How do South Californians grow garlic?

I’ve been reading a lot about how to plant garlic because it’s such a weird plant to me. If my understanding is correct, south California and Florida folks shouldn’t be able to grow garlic successfully, unless I’m misunderstanding something.

From what I read here in GA, garlic needs to be planted in the fall, allowed to grow some before frost. Then it goes dormant. University of Gerogia says “Garlic cloves requires a period of 6-8 weeks of cool
weather after planting (below 40 degrees F) to undergo vernalization”. It doesn’t elaborate how long each day the temperature needs to be below 40. I am more confused than I started out with.

I’m upset that I wasn’t able to plant some here in GA (lack of knowledge) and it’s too late now (according to what I’m reading), which inspired all this reading and research, so I can be ready for next fall.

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In warm climates, they plant varieties that don’t require much if any cold period, like California Early, C. Late, and Creole garlics. The acclaimed Rocambole and Porcelain hardnecks (most of what’s written about for home gardens) need vernalization. You can fake this by storing them in the fridge for a couple months. Are you in North Georgia or South Georgia? I would think N Georgia would have enough of a winter for the hardnecks, at least away from the coast, but I don’t know. I’d check out the varieties at Southern Exposure to figure out what might do well for you.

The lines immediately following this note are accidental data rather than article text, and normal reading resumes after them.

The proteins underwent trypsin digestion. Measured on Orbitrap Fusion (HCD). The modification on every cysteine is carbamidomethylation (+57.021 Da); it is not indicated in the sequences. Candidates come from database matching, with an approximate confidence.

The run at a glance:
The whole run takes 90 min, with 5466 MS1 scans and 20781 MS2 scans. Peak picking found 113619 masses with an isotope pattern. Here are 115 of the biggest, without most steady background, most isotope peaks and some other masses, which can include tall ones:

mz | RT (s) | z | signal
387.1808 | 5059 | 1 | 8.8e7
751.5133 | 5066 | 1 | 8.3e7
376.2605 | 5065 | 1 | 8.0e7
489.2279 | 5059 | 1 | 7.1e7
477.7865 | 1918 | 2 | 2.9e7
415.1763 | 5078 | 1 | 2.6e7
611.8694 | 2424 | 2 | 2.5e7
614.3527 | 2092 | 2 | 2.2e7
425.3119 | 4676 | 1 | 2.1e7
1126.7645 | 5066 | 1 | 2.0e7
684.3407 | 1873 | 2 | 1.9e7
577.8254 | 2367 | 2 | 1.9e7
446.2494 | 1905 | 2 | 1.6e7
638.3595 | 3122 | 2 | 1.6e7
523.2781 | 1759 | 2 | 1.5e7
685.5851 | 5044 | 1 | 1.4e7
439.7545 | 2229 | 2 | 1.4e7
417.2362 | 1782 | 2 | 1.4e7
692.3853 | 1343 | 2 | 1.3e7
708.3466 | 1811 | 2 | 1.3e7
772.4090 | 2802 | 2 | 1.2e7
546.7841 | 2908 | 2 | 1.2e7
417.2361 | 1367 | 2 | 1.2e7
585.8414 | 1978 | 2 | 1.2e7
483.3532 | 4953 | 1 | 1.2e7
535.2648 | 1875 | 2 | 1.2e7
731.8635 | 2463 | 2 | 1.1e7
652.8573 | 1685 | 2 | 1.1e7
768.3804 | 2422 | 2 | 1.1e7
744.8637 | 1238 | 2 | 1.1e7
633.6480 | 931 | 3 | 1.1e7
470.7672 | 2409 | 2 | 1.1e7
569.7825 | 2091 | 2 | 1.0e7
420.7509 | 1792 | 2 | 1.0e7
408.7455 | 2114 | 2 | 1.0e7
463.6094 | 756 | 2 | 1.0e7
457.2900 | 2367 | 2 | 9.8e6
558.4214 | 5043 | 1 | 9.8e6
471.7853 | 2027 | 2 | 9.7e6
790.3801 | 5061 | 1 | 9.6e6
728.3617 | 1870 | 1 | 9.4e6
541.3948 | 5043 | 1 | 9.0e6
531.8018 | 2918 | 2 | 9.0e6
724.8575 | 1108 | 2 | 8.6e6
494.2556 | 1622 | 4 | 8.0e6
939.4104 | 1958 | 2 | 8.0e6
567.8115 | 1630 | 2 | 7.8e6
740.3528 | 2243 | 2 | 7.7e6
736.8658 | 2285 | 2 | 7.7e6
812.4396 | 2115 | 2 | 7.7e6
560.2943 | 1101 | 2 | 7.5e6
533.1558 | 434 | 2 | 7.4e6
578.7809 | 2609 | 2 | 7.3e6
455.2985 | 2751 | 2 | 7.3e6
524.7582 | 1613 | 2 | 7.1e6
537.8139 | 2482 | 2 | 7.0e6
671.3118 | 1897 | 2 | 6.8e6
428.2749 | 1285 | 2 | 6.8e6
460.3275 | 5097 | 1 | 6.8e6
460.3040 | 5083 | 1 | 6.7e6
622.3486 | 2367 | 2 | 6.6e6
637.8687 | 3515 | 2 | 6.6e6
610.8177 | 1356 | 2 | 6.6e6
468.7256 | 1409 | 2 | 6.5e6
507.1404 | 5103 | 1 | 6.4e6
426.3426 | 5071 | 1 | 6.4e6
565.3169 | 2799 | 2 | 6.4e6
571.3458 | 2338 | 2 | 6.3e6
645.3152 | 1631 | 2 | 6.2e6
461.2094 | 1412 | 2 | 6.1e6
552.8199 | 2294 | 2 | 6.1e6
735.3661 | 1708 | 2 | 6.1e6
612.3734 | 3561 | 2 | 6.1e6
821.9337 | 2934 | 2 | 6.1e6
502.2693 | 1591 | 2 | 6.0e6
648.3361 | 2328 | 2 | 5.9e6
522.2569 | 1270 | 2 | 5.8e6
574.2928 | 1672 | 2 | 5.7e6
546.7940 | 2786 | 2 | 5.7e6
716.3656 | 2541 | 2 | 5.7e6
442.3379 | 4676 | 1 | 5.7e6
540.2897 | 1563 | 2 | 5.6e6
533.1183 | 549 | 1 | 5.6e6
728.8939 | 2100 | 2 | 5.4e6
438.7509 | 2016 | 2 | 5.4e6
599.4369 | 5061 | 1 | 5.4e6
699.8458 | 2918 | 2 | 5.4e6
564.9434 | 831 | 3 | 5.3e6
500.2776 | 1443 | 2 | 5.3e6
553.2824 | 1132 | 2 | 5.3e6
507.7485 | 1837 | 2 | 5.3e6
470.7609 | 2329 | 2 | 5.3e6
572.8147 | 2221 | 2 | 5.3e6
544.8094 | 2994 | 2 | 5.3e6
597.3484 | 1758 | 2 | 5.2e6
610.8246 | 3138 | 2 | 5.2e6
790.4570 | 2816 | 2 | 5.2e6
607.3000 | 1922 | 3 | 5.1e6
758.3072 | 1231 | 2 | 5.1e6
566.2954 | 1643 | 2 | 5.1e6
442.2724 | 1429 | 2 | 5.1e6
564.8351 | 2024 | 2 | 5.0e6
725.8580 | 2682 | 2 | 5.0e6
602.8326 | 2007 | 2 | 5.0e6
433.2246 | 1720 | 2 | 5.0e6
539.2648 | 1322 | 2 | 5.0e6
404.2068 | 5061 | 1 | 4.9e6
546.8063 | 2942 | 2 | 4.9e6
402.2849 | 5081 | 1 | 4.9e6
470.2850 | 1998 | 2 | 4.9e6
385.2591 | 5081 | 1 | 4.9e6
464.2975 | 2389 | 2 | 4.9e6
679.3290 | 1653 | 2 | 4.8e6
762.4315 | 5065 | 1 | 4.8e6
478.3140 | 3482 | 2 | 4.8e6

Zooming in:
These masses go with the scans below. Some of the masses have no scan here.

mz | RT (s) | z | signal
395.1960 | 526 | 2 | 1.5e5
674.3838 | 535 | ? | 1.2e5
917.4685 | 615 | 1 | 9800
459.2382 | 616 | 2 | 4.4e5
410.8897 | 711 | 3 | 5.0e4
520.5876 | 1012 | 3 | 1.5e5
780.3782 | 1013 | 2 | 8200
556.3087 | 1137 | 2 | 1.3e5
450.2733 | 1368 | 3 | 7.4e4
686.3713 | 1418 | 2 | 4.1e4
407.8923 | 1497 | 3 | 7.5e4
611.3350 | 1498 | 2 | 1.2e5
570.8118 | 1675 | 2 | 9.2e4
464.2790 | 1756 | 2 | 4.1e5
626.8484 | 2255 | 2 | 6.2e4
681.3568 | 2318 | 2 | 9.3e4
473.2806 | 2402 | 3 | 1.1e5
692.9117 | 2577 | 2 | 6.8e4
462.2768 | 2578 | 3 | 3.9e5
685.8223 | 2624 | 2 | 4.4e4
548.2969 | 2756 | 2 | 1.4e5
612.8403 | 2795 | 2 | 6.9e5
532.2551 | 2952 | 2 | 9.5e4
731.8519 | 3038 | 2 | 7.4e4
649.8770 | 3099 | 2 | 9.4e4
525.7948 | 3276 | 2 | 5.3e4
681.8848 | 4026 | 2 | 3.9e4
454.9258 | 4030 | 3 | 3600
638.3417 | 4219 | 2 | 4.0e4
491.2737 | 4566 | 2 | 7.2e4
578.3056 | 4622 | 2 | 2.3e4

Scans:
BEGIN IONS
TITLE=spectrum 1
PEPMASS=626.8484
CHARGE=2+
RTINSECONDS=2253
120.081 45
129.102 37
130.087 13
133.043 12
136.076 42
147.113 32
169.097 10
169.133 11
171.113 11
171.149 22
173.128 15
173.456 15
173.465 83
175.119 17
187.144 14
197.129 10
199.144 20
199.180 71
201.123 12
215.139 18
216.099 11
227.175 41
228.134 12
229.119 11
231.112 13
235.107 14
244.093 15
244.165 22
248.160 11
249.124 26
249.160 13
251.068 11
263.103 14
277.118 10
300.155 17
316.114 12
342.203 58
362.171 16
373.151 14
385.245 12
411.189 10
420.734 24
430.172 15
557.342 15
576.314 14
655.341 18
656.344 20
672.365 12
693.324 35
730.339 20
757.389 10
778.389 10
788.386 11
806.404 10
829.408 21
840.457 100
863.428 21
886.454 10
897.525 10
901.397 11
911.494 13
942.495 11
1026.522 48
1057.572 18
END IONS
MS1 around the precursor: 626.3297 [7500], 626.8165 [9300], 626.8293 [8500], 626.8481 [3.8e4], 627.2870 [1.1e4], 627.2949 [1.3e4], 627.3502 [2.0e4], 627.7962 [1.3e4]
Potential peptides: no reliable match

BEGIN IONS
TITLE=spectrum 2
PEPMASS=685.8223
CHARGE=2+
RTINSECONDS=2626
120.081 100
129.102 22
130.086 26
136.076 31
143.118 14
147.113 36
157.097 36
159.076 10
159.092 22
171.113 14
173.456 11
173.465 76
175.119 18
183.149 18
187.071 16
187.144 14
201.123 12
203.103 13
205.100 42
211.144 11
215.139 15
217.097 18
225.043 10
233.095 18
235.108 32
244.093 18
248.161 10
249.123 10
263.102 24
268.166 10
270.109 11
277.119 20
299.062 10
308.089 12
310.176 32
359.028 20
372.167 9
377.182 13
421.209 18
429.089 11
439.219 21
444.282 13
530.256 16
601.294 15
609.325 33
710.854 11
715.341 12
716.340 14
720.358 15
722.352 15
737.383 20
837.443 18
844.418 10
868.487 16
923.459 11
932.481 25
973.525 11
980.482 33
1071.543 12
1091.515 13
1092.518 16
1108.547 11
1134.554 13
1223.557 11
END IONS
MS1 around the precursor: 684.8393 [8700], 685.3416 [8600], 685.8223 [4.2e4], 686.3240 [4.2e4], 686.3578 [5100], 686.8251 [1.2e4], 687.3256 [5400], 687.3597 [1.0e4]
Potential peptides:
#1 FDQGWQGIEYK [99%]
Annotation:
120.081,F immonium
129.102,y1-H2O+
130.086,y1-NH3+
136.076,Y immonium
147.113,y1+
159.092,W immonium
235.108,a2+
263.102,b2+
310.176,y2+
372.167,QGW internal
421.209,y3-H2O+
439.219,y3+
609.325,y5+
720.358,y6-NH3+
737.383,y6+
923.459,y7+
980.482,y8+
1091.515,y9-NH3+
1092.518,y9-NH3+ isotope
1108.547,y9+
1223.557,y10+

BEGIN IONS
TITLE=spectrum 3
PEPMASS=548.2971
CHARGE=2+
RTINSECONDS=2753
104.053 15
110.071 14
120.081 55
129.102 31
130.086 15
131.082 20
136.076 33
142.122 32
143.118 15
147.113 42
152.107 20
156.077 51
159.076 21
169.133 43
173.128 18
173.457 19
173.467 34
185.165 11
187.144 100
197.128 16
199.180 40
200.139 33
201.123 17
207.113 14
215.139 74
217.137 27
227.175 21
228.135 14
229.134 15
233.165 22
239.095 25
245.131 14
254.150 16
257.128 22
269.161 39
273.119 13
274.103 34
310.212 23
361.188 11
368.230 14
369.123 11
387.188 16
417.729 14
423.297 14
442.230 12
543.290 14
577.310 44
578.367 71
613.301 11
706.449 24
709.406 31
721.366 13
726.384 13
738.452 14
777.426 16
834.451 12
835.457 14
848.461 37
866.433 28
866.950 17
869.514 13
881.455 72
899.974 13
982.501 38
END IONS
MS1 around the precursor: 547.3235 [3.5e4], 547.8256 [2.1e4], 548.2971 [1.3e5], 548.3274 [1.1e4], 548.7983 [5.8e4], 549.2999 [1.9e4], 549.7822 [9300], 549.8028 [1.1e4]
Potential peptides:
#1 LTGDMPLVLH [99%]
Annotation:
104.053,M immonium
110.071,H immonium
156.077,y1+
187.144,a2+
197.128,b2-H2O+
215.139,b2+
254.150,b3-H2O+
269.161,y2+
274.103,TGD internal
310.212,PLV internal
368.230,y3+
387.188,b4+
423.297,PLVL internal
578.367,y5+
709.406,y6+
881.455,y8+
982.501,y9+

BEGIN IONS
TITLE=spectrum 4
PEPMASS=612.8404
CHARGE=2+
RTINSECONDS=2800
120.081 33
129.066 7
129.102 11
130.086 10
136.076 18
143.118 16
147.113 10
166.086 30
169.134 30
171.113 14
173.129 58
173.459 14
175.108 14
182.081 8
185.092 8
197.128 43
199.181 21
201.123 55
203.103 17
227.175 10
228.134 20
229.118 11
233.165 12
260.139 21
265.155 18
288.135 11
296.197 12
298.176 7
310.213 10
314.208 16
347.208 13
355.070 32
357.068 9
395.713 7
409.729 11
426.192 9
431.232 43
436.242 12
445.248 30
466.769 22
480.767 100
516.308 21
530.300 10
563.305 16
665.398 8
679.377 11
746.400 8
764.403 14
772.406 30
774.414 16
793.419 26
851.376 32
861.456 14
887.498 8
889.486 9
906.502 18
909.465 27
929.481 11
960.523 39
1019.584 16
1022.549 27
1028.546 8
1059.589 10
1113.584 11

In the north, I prefer to plant it late enough that it doesn’t put out any top growth until spring, but it doesn’t seem to hurt it much if it comes up in the fall. Really, you should think about growing garlic like you think about growing tulips. The timing and needs are pretty much identical, with the exception that you treat them like lettuce in the spring (lots of water and a little extra Nitrogen if you have it handy).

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Here’s some info on the categories that should do well for you:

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I’m in the North. But Since it’s January, I assume it’s too late this year.

Actually, the store bought garlic I planted last year in the fall, put out top growth, and that top growth was very hardy, and I was successful in growing garlic.

This summer (not knowing garlic is a cool season plant), I planted garlic. 90% of them failed, but some barely put out top growth. The tops survived down to 20F (our lowest temp this winter). So I’ll have three garlics this year, lol.


If you can dig the ground, it’s probably not too late. Your bigger challenge would be sourcing good seed garlic. That tends to become available in August and sell out by mid September. Once you have it though, you can set aside a few of your biggest bulbs for seed.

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